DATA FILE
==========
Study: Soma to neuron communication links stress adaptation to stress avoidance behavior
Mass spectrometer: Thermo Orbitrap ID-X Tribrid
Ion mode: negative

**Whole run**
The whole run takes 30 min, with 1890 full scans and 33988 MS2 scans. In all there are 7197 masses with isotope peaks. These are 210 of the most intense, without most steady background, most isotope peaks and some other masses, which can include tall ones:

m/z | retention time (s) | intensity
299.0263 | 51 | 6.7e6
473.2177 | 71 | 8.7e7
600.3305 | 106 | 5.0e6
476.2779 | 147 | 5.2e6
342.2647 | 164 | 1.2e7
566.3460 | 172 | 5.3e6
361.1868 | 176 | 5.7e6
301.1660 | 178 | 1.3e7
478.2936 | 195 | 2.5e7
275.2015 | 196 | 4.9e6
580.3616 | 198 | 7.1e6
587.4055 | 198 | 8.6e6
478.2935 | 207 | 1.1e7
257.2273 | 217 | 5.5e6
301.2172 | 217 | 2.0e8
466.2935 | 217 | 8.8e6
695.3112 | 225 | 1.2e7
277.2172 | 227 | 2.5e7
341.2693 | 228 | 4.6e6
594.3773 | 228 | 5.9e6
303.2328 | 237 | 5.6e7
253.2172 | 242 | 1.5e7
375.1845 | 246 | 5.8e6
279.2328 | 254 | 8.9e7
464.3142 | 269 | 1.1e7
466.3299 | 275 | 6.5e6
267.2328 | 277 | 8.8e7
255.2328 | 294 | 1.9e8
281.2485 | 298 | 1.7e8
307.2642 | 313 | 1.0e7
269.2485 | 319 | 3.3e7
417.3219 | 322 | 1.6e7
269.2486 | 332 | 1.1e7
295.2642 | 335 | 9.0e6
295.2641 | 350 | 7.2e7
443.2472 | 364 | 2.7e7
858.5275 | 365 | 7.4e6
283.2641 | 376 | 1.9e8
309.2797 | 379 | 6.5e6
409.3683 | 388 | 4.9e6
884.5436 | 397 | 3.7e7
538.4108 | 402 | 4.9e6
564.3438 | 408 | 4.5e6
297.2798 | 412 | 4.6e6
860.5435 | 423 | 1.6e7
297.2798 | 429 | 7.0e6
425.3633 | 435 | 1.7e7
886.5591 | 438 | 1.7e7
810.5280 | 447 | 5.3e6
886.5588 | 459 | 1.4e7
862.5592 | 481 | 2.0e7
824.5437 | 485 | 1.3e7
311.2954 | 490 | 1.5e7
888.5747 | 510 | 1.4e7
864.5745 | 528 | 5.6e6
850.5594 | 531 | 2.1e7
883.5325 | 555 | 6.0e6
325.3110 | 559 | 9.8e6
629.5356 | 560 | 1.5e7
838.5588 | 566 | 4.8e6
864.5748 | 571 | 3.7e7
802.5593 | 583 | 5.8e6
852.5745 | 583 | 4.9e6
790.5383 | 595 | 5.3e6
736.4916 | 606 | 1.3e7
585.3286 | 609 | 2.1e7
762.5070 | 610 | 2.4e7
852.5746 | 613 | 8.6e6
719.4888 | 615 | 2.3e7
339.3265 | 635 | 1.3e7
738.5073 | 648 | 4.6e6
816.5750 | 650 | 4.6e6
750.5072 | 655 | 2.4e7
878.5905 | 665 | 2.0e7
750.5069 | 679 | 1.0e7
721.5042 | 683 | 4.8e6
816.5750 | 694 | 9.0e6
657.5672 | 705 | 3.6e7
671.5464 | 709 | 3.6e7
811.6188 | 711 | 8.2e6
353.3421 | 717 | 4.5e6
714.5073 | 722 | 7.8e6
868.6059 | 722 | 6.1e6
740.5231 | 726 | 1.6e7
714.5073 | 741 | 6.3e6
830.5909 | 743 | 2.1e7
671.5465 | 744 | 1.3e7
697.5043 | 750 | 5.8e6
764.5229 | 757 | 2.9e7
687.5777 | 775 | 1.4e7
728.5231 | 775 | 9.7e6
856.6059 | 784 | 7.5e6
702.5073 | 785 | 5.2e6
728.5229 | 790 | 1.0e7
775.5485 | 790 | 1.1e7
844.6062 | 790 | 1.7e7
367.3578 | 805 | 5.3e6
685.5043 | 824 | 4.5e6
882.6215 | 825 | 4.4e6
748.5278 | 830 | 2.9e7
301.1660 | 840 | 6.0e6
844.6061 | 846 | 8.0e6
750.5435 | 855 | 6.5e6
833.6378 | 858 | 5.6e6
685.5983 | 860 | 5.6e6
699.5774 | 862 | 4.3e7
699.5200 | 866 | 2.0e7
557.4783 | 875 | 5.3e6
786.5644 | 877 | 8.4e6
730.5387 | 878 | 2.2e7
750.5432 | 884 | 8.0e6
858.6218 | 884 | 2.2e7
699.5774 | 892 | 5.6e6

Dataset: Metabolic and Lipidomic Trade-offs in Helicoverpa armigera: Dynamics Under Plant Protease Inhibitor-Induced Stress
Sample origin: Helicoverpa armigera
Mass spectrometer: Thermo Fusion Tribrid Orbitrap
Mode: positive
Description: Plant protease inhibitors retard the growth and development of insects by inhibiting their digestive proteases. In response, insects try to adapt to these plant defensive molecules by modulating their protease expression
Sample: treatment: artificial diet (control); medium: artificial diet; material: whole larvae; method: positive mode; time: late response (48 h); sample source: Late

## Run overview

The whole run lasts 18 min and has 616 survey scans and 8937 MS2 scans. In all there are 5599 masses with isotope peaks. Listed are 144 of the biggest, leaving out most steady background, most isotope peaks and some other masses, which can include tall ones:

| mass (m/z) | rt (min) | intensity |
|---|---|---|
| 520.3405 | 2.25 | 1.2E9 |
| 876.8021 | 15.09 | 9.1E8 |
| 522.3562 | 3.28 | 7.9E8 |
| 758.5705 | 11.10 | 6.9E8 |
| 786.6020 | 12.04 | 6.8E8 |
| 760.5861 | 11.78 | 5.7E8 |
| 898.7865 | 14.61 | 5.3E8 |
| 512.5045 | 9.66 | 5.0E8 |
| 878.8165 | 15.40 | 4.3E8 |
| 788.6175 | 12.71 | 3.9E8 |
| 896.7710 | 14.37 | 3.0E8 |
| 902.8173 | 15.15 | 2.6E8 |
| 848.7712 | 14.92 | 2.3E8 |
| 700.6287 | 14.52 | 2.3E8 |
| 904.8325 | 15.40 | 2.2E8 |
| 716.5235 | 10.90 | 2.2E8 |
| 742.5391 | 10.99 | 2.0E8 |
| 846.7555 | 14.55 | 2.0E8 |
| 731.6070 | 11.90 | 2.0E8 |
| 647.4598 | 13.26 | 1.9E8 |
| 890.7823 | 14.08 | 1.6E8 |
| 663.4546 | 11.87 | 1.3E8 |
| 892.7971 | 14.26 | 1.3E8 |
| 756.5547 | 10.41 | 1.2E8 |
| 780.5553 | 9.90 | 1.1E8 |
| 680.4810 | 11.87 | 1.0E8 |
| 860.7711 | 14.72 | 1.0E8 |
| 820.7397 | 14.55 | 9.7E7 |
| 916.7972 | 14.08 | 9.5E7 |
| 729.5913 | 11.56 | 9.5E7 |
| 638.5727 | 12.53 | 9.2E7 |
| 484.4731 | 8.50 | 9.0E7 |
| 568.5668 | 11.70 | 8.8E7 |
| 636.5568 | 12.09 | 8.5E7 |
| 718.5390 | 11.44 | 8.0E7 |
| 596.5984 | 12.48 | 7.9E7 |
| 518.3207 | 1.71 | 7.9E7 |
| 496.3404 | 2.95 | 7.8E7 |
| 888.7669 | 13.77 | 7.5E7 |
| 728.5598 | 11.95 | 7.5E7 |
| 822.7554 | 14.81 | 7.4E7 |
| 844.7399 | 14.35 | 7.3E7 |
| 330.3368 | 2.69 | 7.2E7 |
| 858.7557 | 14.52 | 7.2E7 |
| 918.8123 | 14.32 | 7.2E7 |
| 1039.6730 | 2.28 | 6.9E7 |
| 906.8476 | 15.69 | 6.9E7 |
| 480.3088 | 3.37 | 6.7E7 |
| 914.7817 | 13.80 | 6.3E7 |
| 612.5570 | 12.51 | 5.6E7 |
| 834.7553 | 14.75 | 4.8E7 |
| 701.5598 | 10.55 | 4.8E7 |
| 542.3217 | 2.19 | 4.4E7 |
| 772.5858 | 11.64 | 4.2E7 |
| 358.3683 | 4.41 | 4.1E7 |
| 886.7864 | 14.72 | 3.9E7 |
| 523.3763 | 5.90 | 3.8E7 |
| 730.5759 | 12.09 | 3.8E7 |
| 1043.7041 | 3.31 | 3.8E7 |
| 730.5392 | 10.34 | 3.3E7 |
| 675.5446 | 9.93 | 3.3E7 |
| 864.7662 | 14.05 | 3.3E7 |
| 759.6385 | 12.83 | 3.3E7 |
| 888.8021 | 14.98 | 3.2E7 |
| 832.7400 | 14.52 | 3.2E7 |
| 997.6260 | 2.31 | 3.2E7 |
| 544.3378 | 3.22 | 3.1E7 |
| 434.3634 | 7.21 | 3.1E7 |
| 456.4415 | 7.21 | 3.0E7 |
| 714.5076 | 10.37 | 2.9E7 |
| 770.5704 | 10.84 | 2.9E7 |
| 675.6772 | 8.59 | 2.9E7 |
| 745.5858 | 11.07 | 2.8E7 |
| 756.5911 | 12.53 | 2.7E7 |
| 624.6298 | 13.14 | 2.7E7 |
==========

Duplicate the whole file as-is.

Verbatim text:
Study: Soma to neuron communication links stress adaptation to stress avoidance behavior
Mass spectrometer: Thermo Orbitrap ID-X Tribrid
Ion mode: negative

**Whole run**
The whole run takes 30 min, with 1890 full scans and 33988 MS2 scans. In all there are 7197 masses with isotope peaks. These are 210 of the most intense, without most steady background, most isotope peaks and some other masses, which can include tall ones:

m/z | retention time (s) | intensity
299.0263 | 51 | 6.7e6
473.2177 | 71 | 8.7e7
600.3305 | 106 | 5.0e6
476.2779 | 147 | 5.2e6
342.2647 | 164 | 1.2e7
566.3460 | 172 | 5.3e6
361.1868 | 176 | 5.7e6
301.1660 | 178 | 1.3e7
478.2936 | 195 | 2.5e7
275.2015 | 196 | 4.9e6
580.3616 | 198 | 7.1e6
587.4055 | 198 | 8.6e6
478.2935 | 207 | 1.1e7
257.2273 | 217 | 5.5e6
301.2172 | 217 | 2.0e8
466.2935 | 217 | 8.8e6
695.3112 | 225 | 1.2e7
277.2172 | 227 | 2.5e7
341.2693 | 228 | 4.6e6
594.3773 | 228 | 5.9e6
303.2328 | 237 | 5.6e7
253.2172 | 242 | 1.5e7
375.1845 | 246 | 5.8e6
279.2328 | 254 | 8.9e7
464.3142 | 269 | 1.1e7
466.3299 | 275 | 6.5e6
267.2328 | 277 | 8.8e7
255.2328 | 294 | 1.9e8
281.2485 | 298 | 1.7e8
307.2642 | 313 | 1.0e7
269.2485 | 319 | 3.3e7
417.3219 | 322 | 1.6e7
269.2486 | 332 | 1.1e7
295.2642 | 335 | 9.0e6
295.2641 | 350 | 7.2e7
443.2472 | 364 | 2.7e7
858.5275 | 365 | 7.4e6
283.2641 | 376 | 1.9e8
309.2797 | 379 | 6.5e6
409.3683 | 388 | 4.9e6
884.5436 | 397 | 3.7e7
538.4108 | 402 | 4.9e6
564.3438 | 408 | 4.5e6
297.2798 | 412 | 4.6e6
860.5435 | 423 | 1.6e7
297.2798 | 429 | 7.0e6
425.3633 | 435 | 1.7e7
886.5591 | 438 | 1.7e7
810.5280 | 447 | 5.3e6
886.5588 | 459 | 1.4e7
862.5592 | 481 | 2.0e7
824.5437 | 485 | 1.3e7
311.2954 | 490 | 1.5e7
888.5747 | 510 | 1.4e7
864.5745 | 528 | 5.6e6
850.5594 | 531 | 2.1e7
883.5325 | 555 | 6.0e6
325.3110 | 559 | 9.8e6
629.5356 | 560 | 1.5e7
838.5588 | 566 | 4.8e6
864.5748 | 571 | 3.7e7
802.5593 | 583 | 5.8e6
852.5745 | 583 | 4.9e6
790.5383 | 595 | 5.3e6
736.4916 | 606 | 1.3e7
585.3286 | 609 | 2.1e7
762.5070 | 610 | 2.4e7
852.5746 | 613 | 8.6e6
719.4888 | 615 | 2.3e7
339.3265 | 635 | 1.3e7
738.5073 | 648 | 4.6e6
816.5750 | 650 | 4.6e6
750.5072 | 655 | 2.4e7
878.5905 | 665 | 2.0e7
750.5069 | 679 | 1.0e7
721.5042 | 683 | 4.8e6
816.5750 | 694 | 9.0e6
657.5672 | 705 | 3.6e7
671.5464 | 709 | 3.6e7
811.6188 | 711 | 8.2e6
353.3421 | 717 | 4.5e6
714.5073 | 722 | 7.8e6
868.6059 | 722 | 6.1e6
740.5231 | 726 | 1.6e7
714.5073 | 741 | 6.3e6
830.5909 | 743 | 2.1e7
671.5465 | 744 | 1.3e7
697.5043 | 750 | 5.8e6
764.5229 | 757 | 2.9e7
687.5777 | 775 | 1.4e7
728.5231 | 775 | 9.7e6
856.6059 | 784 | 7.5e6
702.5073 | 785 | 5.2e6
728.5229 | 790 | 1.0e7
775.5485 | 790 | 1.1e7
844.6062 | 790 | 1.7e7
367.3578 | 805 | 5.3e6
685.5043 | 824 | 4.5e6
882.6215 | 825 | 4.4e6
748.5278 | 830 | 2.9e7
301.1660 | 840 | 6.0e6
844.6061 | 846 | 8.0e6
750.5435 | 855 | 6.5e6
833.6378 | 858 | 5.6e6
685.5983 | 860 | 5.6e6
699.5774 | 862 | 4.3e7
699.5200 | 866 | 2.0e7
557.4783 | 875 | 5.3e6
786.5644 | 877 | 8.4e6
730.5387 | 878 | 2.2e7
750.5432 | 884 | 8.0e6
858.6218 | 884 | 2.2e7
699.5774 | 892 | 5.6e6

Dataset: Metabolic and Lipidomic Trade-offs in Helicoverpa armigera: Dynamics Under Plant Protease Inhibitor-Induced Stress
Sample origin: Helicoverpa armigera
Mass spectrometer: Thermo Fusion Tribrid Orbitrap
Mode: positive
Description: Plant protease inhibitors retard the growth and development of insects by inhibiting their digestive proteases. In response, insects try to adapt to these plant defensive molecules by modulating their protease expression
Sample: treatment: artificial diet (control); medium: artificial diet; material: whole larvae; method: positive mode; time: late response (48 h); sample source: Late

## Run overview

The whole run lasts 18 min and has 616 survey scans and 8937 MS2 scans. In all there are 5599 masses with isotope peaks. Listed are 144 of the biggest, leaving out most steady background, most isotope peaks and some other masses, which can include tall ones:

| mass (m/z) | rt (min) | intensity |
|---|---|---|
| 520.3405 | 2.25 | 1.2E9 |
| 876.8021 | 15.09 | 9.1E8 |
| 522.3562 | 3.28 | 7.9E8 |
| 758.5705 | 11.10 | 6.9E8 |
| 786.6020 | 12.04 | 6.8E8 |
| 760.5861 | 11.78 | 5.7E8 |
| 898.7865 | 14.61 | 5.3E8 |
| 512.5045 | 9.66 | 5.0E8 |
| 878.8165 | 15.40 | 4.3E8 |
| 788.6175 | 12.71 | 3.9E8 |
| 896.7710 | 14.37 | 3.0E8 |
| 902.8173 | 15.15 | 2.6E8 |
| 848.7712 | 14.92 | 2.3E8 |
| 700.6287 | 14.52 | 2.3E8 |
| 904.8325 | 15.40 | 2.2E8 |
| 716.5235 | 10.90 | 2.2E8 |
| 742.5391 | 10.99 | 2.0E8 |
| 846.7555 | 14.55 | 2.0E8 |
| 731.6070 | 11.90 | 2.0E8 |
| 647.4598 | 13.26 | 1.9E8 |
| 890.7823 | 14.08 | 1.6E8 |
| 663.4546 | 11.87 | 1.3E8 |
| 892.7971 | 14.26 | 1.3E8 |
| 756.5547 | 10.41 | 1.2E8 |
| 780.5553 | 9.90 | 1.1E8 |
| 680.4810 | 11.87 | 1.0E8 |
| 860.7711 | 14.72 | 1.0E8 |
| 820.7397 | 14.55 | 9.7E7 |
| 916.7972 | 14.08 | 9.5E7 |
| 729.5913 | 11.56 | 9.5E7 |
| 638.5727 | 12.53 | 9.2E7 |
| 484.4731 | 8.50 | 9.0E7 |
| 568.5668 | 11.70 | 8.8E7 |
| 636.5568 | 12.09 | 8.5E7 |
| 718.5390 | 11.44 | 8.0E7 |
| 596.5984 | 12.48 | 7.9E7 |
| 518.3207 | 1.71 | 7.9E7 |
| 496.3404 | 2.95 | 7.8E7 |
| 888.7669 | 13.77 | 7.5E7 |
| 728.5598 | 11.95 | 7.5E7 |
| 822.7554 | 14.81 | 7.4E7 |
| 844.7399 | 14.35 | 7.3E7 |
| 330.3368 | 2.69 | 7.2E7 |
| 858.7557 | 14.52 | 7.2E7 |
| 918.8123 | 14.32 | 7.2E7 |
| 1039.6730 | 2.28 | 6.9E7 |
| 906.8476 | 15.69 | 6.9E7 |
| 480.3088 | 3.37 | 6.7E7 |
| 914.7817 | 13.80 | 6.3E7 |
| 612.5570 | 12.51 | 5.6E7 |
| 834.7553 | 14.75 | 4.8E7 |
| 701.5598 | 10.55 | 4.8E7 |
| 542.3217 | 2.19 | 4.4E7 |
| 772.5858 | 11.64 | 4.2E7 |
| 358.3683 | 4.41 | 4.1E7 |
| 886.7864 | 14.72 | 3.9E7 |
| 523.3763 | 5.90 | 3.8E7 |
| 730.5759 | 12.09 | 3.8E7 |
| 1043.7041 | 3.31 | 3.8E7 |
| 730.5392 | 10.34 | 3.3E7 |
| 675.5446 | 9.93 | 3.3E7 |
| 864.7662 | 14.05 | 3.3E7 |
| 759.6385 | 12.83 | 3.3E7 |
| 888.8021 | 14.98 | 3.2E7 |
| 832.7400 | 14.52 | 3.2E7 |
| 997.6260 | 2.31 | 3.2E7 |
| 544.3378 | 3.22 | 3.1E7 |
| 434.3634 | 7.21 | 3.1E7 |
| 456.4415 | 7.21 | 3.0E7 |
| 714.5076 | 10.37 | 2.9E7 |
| 770.5704 | 10.84 | 2.9E7 |
| 675.6772 | 8.59 | 2.9E7 |
| 745.5858 | 11.07 | 2.8E7 |
| 756.5911 | 12.53 | 2.7E7 |
| 624.6298 | 13.14 | 2.7E7 |